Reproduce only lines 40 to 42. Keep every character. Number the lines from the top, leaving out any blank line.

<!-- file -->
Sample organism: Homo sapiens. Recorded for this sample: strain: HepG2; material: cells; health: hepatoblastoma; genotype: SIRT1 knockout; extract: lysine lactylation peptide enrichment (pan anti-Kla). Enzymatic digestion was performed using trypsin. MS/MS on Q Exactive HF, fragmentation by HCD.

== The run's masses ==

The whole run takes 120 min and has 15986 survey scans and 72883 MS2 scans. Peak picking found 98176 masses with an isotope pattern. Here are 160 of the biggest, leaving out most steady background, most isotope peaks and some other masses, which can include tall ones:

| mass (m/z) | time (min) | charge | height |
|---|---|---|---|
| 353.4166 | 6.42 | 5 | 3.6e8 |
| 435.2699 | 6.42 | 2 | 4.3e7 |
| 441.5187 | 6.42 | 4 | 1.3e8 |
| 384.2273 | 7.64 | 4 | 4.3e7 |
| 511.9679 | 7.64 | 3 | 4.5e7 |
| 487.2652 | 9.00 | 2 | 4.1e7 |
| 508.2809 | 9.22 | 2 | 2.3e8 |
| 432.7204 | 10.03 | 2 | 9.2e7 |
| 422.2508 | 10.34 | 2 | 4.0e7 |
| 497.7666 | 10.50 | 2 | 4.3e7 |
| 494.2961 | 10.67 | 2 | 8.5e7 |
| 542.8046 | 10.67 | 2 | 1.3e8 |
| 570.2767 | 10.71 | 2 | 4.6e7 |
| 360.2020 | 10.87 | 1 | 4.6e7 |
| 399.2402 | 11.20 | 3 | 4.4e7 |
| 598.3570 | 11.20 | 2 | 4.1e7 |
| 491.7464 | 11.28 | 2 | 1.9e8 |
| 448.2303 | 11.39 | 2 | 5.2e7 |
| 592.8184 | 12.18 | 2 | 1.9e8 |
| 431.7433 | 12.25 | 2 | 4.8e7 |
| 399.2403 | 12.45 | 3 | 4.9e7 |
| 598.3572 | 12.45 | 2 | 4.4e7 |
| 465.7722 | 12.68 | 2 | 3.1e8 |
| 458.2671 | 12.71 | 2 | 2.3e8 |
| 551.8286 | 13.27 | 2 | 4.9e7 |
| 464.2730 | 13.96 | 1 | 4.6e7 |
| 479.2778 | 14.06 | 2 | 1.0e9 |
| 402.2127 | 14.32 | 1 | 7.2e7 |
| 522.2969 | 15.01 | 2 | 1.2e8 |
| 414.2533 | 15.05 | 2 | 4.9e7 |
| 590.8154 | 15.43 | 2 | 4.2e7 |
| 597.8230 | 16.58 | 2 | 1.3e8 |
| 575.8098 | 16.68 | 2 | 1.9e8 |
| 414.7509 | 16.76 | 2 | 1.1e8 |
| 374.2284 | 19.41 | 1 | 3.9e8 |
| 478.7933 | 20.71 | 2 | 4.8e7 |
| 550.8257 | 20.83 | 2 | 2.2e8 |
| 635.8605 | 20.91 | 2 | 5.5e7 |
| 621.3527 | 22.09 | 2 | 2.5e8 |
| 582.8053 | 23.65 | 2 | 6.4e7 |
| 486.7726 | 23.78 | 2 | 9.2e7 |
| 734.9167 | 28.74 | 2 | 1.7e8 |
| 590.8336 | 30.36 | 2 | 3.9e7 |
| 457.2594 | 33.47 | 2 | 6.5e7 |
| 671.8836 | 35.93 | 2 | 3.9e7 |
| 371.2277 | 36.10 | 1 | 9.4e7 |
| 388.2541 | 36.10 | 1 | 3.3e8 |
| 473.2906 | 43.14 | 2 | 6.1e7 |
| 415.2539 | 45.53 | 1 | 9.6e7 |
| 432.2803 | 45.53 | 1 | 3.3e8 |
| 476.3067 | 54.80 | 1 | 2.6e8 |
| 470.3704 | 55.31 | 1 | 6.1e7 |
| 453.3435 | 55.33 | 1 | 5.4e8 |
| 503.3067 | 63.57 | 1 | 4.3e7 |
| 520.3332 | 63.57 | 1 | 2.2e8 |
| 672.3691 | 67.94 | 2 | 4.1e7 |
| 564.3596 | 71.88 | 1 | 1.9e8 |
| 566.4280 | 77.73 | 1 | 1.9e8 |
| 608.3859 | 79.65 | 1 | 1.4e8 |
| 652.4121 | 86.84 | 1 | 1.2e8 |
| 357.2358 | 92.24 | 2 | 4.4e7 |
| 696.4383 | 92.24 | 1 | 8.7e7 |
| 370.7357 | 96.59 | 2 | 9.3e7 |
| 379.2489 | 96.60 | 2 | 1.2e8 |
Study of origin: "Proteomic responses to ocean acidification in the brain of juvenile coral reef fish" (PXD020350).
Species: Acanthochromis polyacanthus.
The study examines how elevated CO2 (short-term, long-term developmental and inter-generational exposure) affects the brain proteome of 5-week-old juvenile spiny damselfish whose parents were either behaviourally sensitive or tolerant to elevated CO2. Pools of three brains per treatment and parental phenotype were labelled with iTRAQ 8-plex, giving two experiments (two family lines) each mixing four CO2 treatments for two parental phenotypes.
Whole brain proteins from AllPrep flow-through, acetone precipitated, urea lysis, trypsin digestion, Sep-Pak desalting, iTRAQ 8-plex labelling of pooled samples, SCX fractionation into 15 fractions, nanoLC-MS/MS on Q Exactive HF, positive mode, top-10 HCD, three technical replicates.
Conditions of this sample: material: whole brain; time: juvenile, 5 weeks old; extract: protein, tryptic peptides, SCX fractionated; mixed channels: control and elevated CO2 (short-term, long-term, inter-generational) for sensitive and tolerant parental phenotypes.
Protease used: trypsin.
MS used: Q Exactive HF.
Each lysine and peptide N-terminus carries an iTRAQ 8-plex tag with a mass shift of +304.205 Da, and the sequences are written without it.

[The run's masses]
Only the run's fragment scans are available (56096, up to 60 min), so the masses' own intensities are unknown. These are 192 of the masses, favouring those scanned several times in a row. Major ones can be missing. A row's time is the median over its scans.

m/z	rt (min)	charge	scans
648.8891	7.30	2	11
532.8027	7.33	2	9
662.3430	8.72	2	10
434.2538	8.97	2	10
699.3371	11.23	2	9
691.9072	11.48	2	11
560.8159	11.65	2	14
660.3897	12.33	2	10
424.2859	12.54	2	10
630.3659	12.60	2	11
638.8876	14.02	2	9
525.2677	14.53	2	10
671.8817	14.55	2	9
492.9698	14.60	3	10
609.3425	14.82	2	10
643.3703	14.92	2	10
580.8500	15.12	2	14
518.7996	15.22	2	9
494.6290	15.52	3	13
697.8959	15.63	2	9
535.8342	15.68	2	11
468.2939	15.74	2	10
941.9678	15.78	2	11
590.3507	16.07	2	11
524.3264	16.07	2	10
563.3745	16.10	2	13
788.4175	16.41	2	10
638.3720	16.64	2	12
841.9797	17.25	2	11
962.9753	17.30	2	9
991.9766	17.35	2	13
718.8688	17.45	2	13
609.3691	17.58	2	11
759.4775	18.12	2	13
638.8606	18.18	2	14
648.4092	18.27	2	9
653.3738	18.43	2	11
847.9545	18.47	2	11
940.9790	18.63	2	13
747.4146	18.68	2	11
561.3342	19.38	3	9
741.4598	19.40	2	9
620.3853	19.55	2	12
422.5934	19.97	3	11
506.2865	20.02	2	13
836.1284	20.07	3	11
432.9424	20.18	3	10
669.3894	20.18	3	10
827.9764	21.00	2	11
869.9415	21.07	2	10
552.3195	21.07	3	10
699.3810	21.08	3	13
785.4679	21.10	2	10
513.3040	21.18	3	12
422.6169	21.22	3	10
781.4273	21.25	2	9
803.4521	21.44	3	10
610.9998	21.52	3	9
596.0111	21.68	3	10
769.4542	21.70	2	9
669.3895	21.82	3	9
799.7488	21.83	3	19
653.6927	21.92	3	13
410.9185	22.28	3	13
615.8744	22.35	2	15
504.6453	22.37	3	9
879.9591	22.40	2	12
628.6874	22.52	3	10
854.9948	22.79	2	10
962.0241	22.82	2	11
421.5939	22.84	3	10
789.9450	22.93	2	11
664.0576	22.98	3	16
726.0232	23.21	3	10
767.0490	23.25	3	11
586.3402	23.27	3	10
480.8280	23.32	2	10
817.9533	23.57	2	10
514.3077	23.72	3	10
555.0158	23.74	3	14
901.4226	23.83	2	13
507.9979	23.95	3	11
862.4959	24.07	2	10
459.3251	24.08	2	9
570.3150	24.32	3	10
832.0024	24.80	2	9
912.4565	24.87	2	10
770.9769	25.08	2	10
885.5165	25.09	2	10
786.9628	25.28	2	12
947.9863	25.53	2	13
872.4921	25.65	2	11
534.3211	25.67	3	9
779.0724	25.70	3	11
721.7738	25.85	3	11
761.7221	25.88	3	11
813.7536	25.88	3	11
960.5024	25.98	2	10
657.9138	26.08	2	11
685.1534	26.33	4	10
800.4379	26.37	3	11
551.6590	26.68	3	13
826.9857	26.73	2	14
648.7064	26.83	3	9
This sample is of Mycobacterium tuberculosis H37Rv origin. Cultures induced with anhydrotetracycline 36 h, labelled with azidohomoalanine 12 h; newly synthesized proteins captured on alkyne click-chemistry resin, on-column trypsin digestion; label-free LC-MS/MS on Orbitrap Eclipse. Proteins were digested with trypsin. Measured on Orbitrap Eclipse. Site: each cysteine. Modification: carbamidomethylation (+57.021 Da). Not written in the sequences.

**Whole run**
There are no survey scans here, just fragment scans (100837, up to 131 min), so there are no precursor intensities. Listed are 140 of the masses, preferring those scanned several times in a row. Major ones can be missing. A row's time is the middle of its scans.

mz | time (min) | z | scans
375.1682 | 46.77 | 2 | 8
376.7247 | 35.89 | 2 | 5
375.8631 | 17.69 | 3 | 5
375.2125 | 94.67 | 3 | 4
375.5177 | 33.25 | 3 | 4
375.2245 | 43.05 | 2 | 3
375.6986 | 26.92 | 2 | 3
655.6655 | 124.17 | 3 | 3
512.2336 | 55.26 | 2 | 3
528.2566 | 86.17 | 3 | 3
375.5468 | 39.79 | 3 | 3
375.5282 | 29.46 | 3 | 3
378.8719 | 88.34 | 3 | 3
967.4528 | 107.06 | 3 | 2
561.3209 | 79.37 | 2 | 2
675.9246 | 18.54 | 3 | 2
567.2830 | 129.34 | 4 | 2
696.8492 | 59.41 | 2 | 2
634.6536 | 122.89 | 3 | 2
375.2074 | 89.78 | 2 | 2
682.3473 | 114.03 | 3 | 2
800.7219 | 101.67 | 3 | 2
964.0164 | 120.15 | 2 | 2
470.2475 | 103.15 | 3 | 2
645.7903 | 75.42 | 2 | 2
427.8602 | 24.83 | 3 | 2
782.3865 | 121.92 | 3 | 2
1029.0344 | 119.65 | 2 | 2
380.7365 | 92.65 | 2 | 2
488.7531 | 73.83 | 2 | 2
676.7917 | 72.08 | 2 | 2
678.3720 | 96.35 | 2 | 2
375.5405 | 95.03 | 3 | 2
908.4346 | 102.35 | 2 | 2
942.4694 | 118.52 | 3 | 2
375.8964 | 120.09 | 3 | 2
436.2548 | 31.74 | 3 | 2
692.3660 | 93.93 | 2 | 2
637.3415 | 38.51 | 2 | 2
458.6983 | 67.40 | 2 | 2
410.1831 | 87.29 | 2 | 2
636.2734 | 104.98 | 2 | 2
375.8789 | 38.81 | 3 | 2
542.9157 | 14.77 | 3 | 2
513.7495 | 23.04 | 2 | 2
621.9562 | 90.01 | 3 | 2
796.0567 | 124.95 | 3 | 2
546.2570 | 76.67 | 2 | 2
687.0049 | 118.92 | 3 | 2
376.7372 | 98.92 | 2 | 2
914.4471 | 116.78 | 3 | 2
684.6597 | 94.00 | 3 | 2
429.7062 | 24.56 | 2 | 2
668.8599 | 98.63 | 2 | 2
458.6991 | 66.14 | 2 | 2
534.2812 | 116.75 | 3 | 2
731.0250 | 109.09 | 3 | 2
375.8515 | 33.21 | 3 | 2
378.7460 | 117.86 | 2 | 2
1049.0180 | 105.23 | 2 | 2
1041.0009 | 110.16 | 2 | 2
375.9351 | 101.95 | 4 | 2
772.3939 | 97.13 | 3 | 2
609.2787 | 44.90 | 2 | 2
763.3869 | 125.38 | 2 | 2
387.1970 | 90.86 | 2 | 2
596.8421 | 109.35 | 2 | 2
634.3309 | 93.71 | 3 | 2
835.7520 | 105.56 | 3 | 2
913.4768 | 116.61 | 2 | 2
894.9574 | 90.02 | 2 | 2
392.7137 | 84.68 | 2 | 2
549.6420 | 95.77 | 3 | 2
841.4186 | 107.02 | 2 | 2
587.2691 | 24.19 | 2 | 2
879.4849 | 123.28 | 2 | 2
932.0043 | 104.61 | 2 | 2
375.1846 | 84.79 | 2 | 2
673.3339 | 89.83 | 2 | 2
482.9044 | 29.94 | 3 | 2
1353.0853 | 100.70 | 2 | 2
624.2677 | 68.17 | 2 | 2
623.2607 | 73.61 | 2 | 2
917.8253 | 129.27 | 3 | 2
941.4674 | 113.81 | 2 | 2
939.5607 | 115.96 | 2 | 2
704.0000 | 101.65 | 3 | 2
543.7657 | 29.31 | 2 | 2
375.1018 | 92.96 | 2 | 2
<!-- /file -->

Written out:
| 374.2284 | 19.41 | 1 | 3.9e8 |
| 478.7933 | 20.71 | 2 | 4.8e7 |
| 550.8257 | 20.83 | 2 | 2.2e8 |